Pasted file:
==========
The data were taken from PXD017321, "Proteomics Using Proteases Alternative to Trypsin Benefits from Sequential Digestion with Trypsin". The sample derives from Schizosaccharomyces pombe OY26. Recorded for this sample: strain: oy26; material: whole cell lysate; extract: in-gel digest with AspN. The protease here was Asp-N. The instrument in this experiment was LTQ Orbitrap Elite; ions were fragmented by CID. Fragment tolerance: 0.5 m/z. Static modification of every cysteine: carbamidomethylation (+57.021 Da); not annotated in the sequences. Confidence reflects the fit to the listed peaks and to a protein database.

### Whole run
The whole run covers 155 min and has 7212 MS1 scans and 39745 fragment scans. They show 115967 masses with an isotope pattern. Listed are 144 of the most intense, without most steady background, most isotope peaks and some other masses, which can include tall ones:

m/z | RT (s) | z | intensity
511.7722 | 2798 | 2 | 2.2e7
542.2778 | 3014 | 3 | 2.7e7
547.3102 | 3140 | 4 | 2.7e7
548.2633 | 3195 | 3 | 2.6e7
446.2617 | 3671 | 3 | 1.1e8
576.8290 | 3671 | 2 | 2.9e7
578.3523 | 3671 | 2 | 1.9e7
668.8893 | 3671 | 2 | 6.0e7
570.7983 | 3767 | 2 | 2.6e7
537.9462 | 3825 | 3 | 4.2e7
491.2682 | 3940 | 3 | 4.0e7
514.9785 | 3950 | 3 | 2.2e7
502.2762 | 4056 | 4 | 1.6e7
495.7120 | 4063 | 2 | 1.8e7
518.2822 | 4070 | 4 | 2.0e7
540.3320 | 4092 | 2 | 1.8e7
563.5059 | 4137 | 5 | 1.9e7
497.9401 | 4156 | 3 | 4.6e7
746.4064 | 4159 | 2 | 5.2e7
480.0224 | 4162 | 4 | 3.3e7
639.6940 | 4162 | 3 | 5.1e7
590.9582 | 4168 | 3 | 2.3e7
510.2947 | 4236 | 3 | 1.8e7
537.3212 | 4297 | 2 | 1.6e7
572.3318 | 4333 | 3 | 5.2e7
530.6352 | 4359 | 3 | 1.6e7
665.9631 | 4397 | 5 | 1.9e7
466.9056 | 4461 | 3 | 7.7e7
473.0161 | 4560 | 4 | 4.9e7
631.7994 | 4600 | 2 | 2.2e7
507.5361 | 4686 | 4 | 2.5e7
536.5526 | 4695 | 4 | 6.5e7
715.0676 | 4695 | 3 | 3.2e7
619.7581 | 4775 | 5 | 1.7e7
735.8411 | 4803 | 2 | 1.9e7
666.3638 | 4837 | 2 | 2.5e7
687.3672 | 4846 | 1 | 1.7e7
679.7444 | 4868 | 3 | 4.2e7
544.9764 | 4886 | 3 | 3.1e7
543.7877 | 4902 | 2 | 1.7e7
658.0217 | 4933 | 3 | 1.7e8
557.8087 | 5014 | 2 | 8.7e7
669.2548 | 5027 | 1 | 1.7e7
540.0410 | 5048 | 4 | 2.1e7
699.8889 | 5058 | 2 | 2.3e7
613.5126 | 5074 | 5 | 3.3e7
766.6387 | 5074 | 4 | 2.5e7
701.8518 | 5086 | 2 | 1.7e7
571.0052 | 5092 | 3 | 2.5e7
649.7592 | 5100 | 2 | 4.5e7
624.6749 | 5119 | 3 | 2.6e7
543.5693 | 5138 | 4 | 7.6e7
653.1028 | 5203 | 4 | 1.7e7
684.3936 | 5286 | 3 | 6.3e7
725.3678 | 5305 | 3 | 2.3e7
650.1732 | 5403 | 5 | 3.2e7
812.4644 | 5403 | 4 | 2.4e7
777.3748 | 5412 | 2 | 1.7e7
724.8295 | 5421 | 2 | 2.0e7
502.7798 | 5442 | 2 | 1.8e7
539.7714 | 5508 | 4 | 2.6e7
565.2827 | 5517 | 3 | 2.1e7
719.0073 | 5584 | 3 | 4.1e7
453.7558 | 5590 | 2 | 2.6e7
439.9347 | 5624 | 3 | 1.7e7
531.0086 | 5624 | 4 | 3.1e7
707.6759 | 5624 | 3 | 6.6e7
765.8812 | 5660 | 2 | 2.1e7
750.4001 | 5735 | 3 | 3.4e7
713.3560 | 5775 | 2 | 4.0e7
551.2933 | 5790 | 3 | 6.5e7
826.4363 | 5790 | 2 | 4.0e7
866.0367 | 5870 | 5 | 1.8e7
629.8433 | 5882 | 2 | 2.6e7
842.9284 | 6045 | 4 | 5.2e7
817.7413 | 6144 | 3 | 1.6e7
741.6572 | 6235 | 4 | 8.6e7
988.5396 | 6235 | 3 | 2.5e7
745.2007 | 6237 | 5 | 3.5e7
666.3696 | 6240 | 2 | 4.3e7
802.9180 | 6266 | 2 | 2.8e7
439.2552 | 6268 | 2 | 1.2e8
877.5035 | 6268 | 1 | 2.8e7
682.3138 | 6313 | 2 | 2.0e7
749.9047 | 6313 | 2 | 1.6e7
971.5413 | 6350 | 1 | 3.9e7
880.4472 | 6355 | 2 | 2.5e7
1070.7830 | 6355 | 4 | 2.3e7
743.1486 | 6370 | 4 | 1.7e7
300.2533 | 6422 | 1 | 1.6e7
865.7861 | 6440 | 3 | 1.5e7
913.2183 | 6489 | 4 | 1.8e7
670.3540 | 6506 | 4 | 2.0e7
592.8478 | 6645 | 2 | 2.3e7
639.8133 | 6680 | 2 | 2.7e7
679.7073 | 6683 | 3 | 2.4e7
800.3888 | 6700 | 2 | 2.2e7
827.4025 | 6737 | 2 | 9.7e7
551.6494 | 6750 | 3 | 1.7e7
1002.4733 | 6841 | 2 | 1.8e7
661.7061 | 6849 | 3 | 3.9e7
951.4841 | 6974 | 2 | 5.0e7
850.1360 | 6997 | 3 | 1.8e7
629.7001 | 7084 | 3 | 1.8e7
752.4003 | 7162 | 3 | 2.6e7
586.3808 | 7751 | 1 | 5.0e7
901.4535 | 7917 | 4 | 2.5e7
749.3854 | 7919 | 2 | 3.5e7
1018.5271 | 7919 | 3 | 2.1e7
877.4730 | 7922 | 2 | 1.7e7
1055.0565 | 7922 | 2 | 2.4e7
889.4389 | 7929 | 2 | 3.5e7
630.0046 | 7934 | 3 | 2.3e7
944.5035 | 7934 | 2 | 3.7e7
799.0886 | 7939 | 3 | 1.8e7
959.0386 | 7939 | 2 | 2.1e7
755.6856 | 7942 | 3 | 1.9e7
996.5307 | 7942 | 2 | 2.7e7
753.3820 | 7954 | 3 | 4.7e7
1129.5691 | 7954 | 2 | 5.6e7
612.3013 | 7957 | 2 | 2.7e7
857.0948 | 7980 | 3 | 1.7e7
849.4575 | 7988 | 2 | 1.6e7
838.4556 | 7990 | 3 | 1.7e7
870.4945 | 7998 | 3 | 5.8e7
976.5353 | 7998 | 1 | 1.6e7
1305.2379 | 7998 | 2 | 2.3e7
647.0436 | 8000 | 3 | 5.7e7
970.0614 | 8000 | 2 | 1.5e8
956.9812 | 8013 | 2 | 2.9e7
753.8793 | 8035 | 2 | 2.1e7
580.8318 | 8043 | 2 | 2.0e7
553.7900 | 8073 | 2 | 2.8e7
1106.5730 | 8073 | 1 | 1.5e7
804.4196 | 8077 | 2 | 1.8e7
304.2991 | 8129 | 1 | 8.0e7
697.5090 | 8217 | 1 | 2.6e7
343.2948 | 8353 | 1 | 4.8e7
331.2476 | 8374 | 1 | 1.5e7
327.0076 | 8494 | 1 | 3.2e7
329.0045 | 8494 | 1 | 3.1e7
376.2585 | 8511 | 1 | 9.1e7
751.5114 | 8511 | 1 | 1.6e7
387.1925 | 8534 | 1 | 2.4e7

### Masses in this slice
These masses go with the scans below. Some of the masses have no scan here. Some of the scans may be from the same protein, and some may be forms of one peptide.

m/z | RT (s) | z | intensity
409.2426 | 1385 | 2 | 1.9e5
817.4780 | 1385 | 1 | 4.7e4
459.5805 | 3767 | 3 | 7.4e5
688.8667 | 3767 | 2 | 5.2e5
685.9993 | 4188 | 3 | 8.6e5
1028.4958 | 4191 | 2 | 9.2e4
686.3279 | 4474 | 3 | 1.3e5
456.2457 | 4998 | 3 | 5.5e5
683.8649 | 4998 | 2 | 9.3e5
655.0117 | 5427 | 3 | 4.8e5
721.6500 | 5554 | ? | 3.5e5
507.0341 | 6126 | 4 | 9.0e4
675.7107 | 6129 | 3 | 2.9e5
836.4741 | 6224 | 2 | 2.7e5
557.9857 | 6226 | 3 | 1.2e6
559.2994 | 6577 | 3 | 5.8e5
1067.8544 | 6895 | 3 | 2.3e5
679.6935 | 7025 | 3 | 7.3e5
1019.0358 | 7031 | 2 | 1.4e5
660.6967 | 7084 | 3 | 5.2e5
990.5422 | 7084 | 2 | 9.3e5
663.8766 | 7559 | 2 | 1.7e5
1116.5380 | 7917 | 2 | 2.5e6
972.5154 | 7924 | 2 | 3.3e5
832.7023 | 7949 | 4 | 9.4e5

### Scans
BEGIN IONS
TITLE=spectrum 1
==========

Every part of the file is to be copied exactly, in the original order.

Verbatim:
The data were taken from PXD017321, "Proteomics Using Proteases Alternative to Trypsin Benefits from Sequential Digestion with Trypsin". The sample derives from Schizosaccharomyces pombe OY26. Recorded for this sample: strain: oy26; material: whole cell lysate; extract: in-gel digest with AspN. The protease here was Asp-N. The instrument in this experiment was LTQ Orbitrap Elite; ions were fragmented by CID. Fragment tolerance: 0.5 m/z. Static modification of every cysteine: carbamidomethylation (+57.021 Da); not annotated in the sequences. Confidence reflects the fit to the listed peaks and to a protein database.

### Whole run
The whole run covers 155 min and has 7212 MS1 scans and 39745 fragment scans. They show 115967 masses with an isotope pattern. Listed are 144 of the most intense, without most steady background, most isotope peaks and some other masses, which can include tall ones:

m/z | RT (s) | z | intensity
511.7722 | 2798 | 2 | 2.2e7
542.2778 | 3014 | 3 | 2.7e7
547.3102 | 3140 | 4 | 2.7e7
548.2633 | 3195 | 3 | 2.6e7
446.2617 | 3671 | 3 | 1.1e8
576.8290 | 3671 | 2 | 2.9e7
578.3523 | 3671 | 2 | 1.9e7
668.8893 | 3671 | 2 | 6.0e7
570.7983 | 3767 | 2 | 2.6e7
537.9462 | 3825 | 3 | 4.2e7
491.2682 | 3940 | 3 | 4.0e7
514.9785 | 3950 | 3 | 2.2e7
502.2762 | 4056 | 4 | 1.6e7
495.7120 | 4063 | 2 | 1.8e7
518.2822 | 4070 | 4 | 2.0e7
540.3320 | 4092 | 2 | 1.8e7
563.5059 | 4137 | 5 | 1.9e7
497.9401 | 4156 | 3 | 4.6e7
746.4064 | 4159 | 2 | 5.2e7
480.0224 | 4162 | 4 | 3.3e7
639.6940 | 4162 | 3 | 5.1e7
590.9582 | 4168 | 3 | 2.3e7
510.2947 | 4236 | 3 | 1.8e7
537.3212 | 4297 | 2 | 1.6e7
572.3318 | 4333 | 3 | 5.2e7
530.6352 | 4359 | 3 | 1.6e7
665.9631 | 4397 | 5 | 1.9e7
466.9056 | 4461 | 3 | 7.7e7
473.0161 | 4560 | 4 | 4.9e7
631.7994 | 4600 | 2 | 2.2e7
507.5361 | 4686 | 4 | 2.5e7
536.5526 | 4695 | 4 | 6.5e7
715.0676 | 4695 | 3 | 3.2e7
619.7581 | 4775 | 5 | 1.7e7
735.8411 | 4803 | 2 | 1.9e7
666.3638 | 4837 | 2 | 2.5e7
687.3672 | 4846 | 1 | 1.7e7
679.7444 | 4868 | 3 | 4.2e7
544.9764 | 4886 | 3 | 3.1e7
543.7877 | 4902 | 2 | 1.7e7
658.0217 | 4933 | 3 | 1.7e8
557.8087 | 5014 | 2 | 8.7e7
669.2548 | 5027 | 1 | 1.7e7
540.0410 | 5048 | 4 | 2.1e7
699.8889 | 5058 | 2 | 2.3e7
613.5126 | 5074 | 5 | 3.3e7
766.6387 | 5074 | 4 | 2.5e7
701.8518 | 5086 | 2 | 1.7e7
571.0052 | 5092 | 3 | 2.5e7
649.7592 | 5100 | 2 | 4.5e7
624.6749 | 5119 | 3 | 2.6e7
543.5693 | 5138 | 4 | 7.6e7
653.1028 | 5203 | 4 | 1.7e7
684.3936 | 5286 | 3 | 6.3e7
725.3678 | 5305 | 3 | 2.3e7
650.1732 | 5403 | 5 | 3.2e7
812.4644 | 5403 | 4 | 2.4e7
777.3748 | 5412 | 2 | 1.7e7
724.8295 | 5421 | 2 | 2.0e7
502.7798 | 5442 | 2 | 1.8e7
539.7714 | 5508 | 4 | 2.6e7
565.2827 | 5517 | 3 | 2.1e7
719.0073 | 5584 | 3 | 4.1e7
453.7558 | 5590 | 2 | 2.6e7
439.9347 | 5624 | 3 | 1.7e7
531.0086 | 5624 | 4 | 3.1e7
707.6759 | 5624 | 3 | 6.6e7
765.8812 | 5660 | 2 | 2.1e7
750.4001 | 5735 | 3 | 3.4e7
713.3560 | 5775 | 2 | 4.0e7
551.2933 | 5790 | 3 | 6.5e7
826.4363 | 5790 | 2 | 4.0e7
866.0367 | 5870 | 5 | 1.8e7
629.8433 | 5882 | 2 | 2.6e7
842.9284 | 6045 | 4 | 5.2e7
817.7413 | 6144 | 3 | 1.6e7
741.6572 | 6235 | 4 | 8.6e7
988.5396 | 6235 | 3 | 2.5e7
745.2007 | 6237 | 5 | 3.5e7
666.3696 | 6240 | 2 | 4.3e7
802.9180 | 6266 | 2 | 2.8e7
439.2552 | 6268 | 2 | 1.2e8
877.5035 | 6268 | 1 | 2.8e7
682.3138 | 6313 | 2 | 2.0e7
749.9047 | 6313 | 2 | 1.6e7
971.5413 | 6350 | 1 | 3.9e7
880.4472 | 6355 | 2 | 2.5e7
1070.7830 | 6355 | 4 | 2.3e7
743.1486 | 6370 | 4 | 1.7e7
300.2533 | 6422 | 1 | 1.6e7
865.7861 | 6440 | 3 | 1.5e7
913.2183 | 6489 | 4 | 1.8e7
670.3540 | 6506 | 4 | 2.0e7
592.8478 | 6645 | 2 | 2.3e7
639.8133 | 6680 | 2 | 2.7e7
679.7073 | 6683 | 3 | 2.4e7
800.3888 | 6700 | 2 | 2.2e7
827.4025 | 6737 | 2 | 9.7e7
551.6494 | 6750 | 3 | 1.7e7
1002.4733 | 6841 | 2 | 1.8e7
661.7061 | 6849 | 3 | 3.9e7
951.4841 | 6974 | 2 | 5.0e7
850.1360 | 6997 | 3 | 1.8e7
629.7001 | 7084 | 3 | 1.8e7
752.4003 | 7162 | 3 | 2.6e7
586.3808 | 7751 | 1 | 5.0e7
901.4535 | 7917 | 4 | 2.5e7
749.3854 | 7919 | 2 | 3.5e7
1018.5271 | 7919 | 3 | 2.1e7
877.4730 | 7922 | 2 | 1.7e7
1055.0565 | 7922 | 2 | 2.4e7
889.4389 | 7929 | 2 | 3.5e7
630.0046 | 7934 | 3 | 2.3e7
944.5035 | 7934 | 2 | 3.7e7
799.0886 | 7939 | 3 | 1.8e7
959.0386 | 7939 | 2 | 2.1e7
755.6856 | 7942 | 3 | 1.9e7
996.5307 | 7942 | 2 | 2.7e7
753.3820 | 7954 | 3 | 4.7e7
1129.5691 | 7954 | 2 | 5.6e7
612.3013 | 7957 | 2 | 2.7e7
857.0948 | 7980 | 3 | 1.7e7
849.4575 | 7988 | 2 | 1.6e7
838.4556 | 7990 | 3 | 1.7e7
870.4945 | 7998 | 3 | 5.8e7
976.5353 | 7998 | 1 | 1.6e7
1305.2379 | 7998 | 2 | 2.3e7
647.0436 | 8000 | 3 | 5.7e7
970.0614 | 8000 | 2 | 1.5e8
956.9812 | 8013 | 2 | 2.9e7
753.8793 | 8035 | 2 | 2.1e7
580.8318 | 8043 | 2 | 2.0e7
553.7900 | 8073 | 2 | 2.8e7
1106.5730 | 8073 | 1 | 1.5e7
804.4196 | 8077 | 2 | 1.8e7
304.2991 | 8129 | 1 | 8.0e7
697.5090 | 8217 | 1 | 2.6e7
343.2948 | 8353 | 1 | 4.8e7
331.2476 | 8374 | 1 | 1.5e7
327.0076 | 8494 | 1 | 3.2e7
329.0045 | 8494 | 1 | 3.1e7
376.2585 | 8511 | 1 | 9.1e7
751.5114 | 8511 | 1 | 1.6e7
387.1925 | 8534 | 1 | 2.4e7

### Masses in this slice
These masses go with the scans below. Some of the masses have no scan here. Some of the scans may be from the same protein, and some may be forms of one peptide.

m/z | RT (s) | z | intensity
409.2426 | 1385 | 2 | 1.9e5
817.4780 | 1385 | 1 | 4.7e4
459.5805 | 3767 | 3 | 7.4e5
688.8667 | 3767 | 2 | 5.2e5
685.9993 | 4188 | 3 | 8.6e5
1028.4958 | 4191 | 2 | 9.2e4
686.3279 | 4474 | 3 | 1.3e5
456.2457 | 4998 | 3 | 5.5e5
683.8649 | 4998 | 2 | 9.3e5
655.0117 | 5427 | 3 | 4.8e5
721.6500 | 5554 | ? | 3.5e5
507.0341 | 6126 | 4 | 9.0e4
675.7107 | 6129 | 3 | 2.9e5
836.4741 | 6224 | 2 | 2.7e5
557.9857 | 6226 | 3 | 1.2e6
559.2994 | 6577 | 3 | 5.8e5
1067.8544 | 6895 | 3 | 2.3e5
679.6935 | 7025 | 3 | 7.3e5
1019.0358 | 7031 | 2 | 1.4e5
660.6967 | 7084 | 3 | 5.2e5
990.5422 | 7084 | 2 | 9.3e5
663.8766 | 7559 | 2 | 1.7e5
1116.5380 | 7917 | 2 | 2.5e6
972.5154 | 7924 | 2 | 3.3e5
832.7023 | 7949 | 4 | 9.4e5

### Scans
BEGIN IONS
TITLE=spectrum 1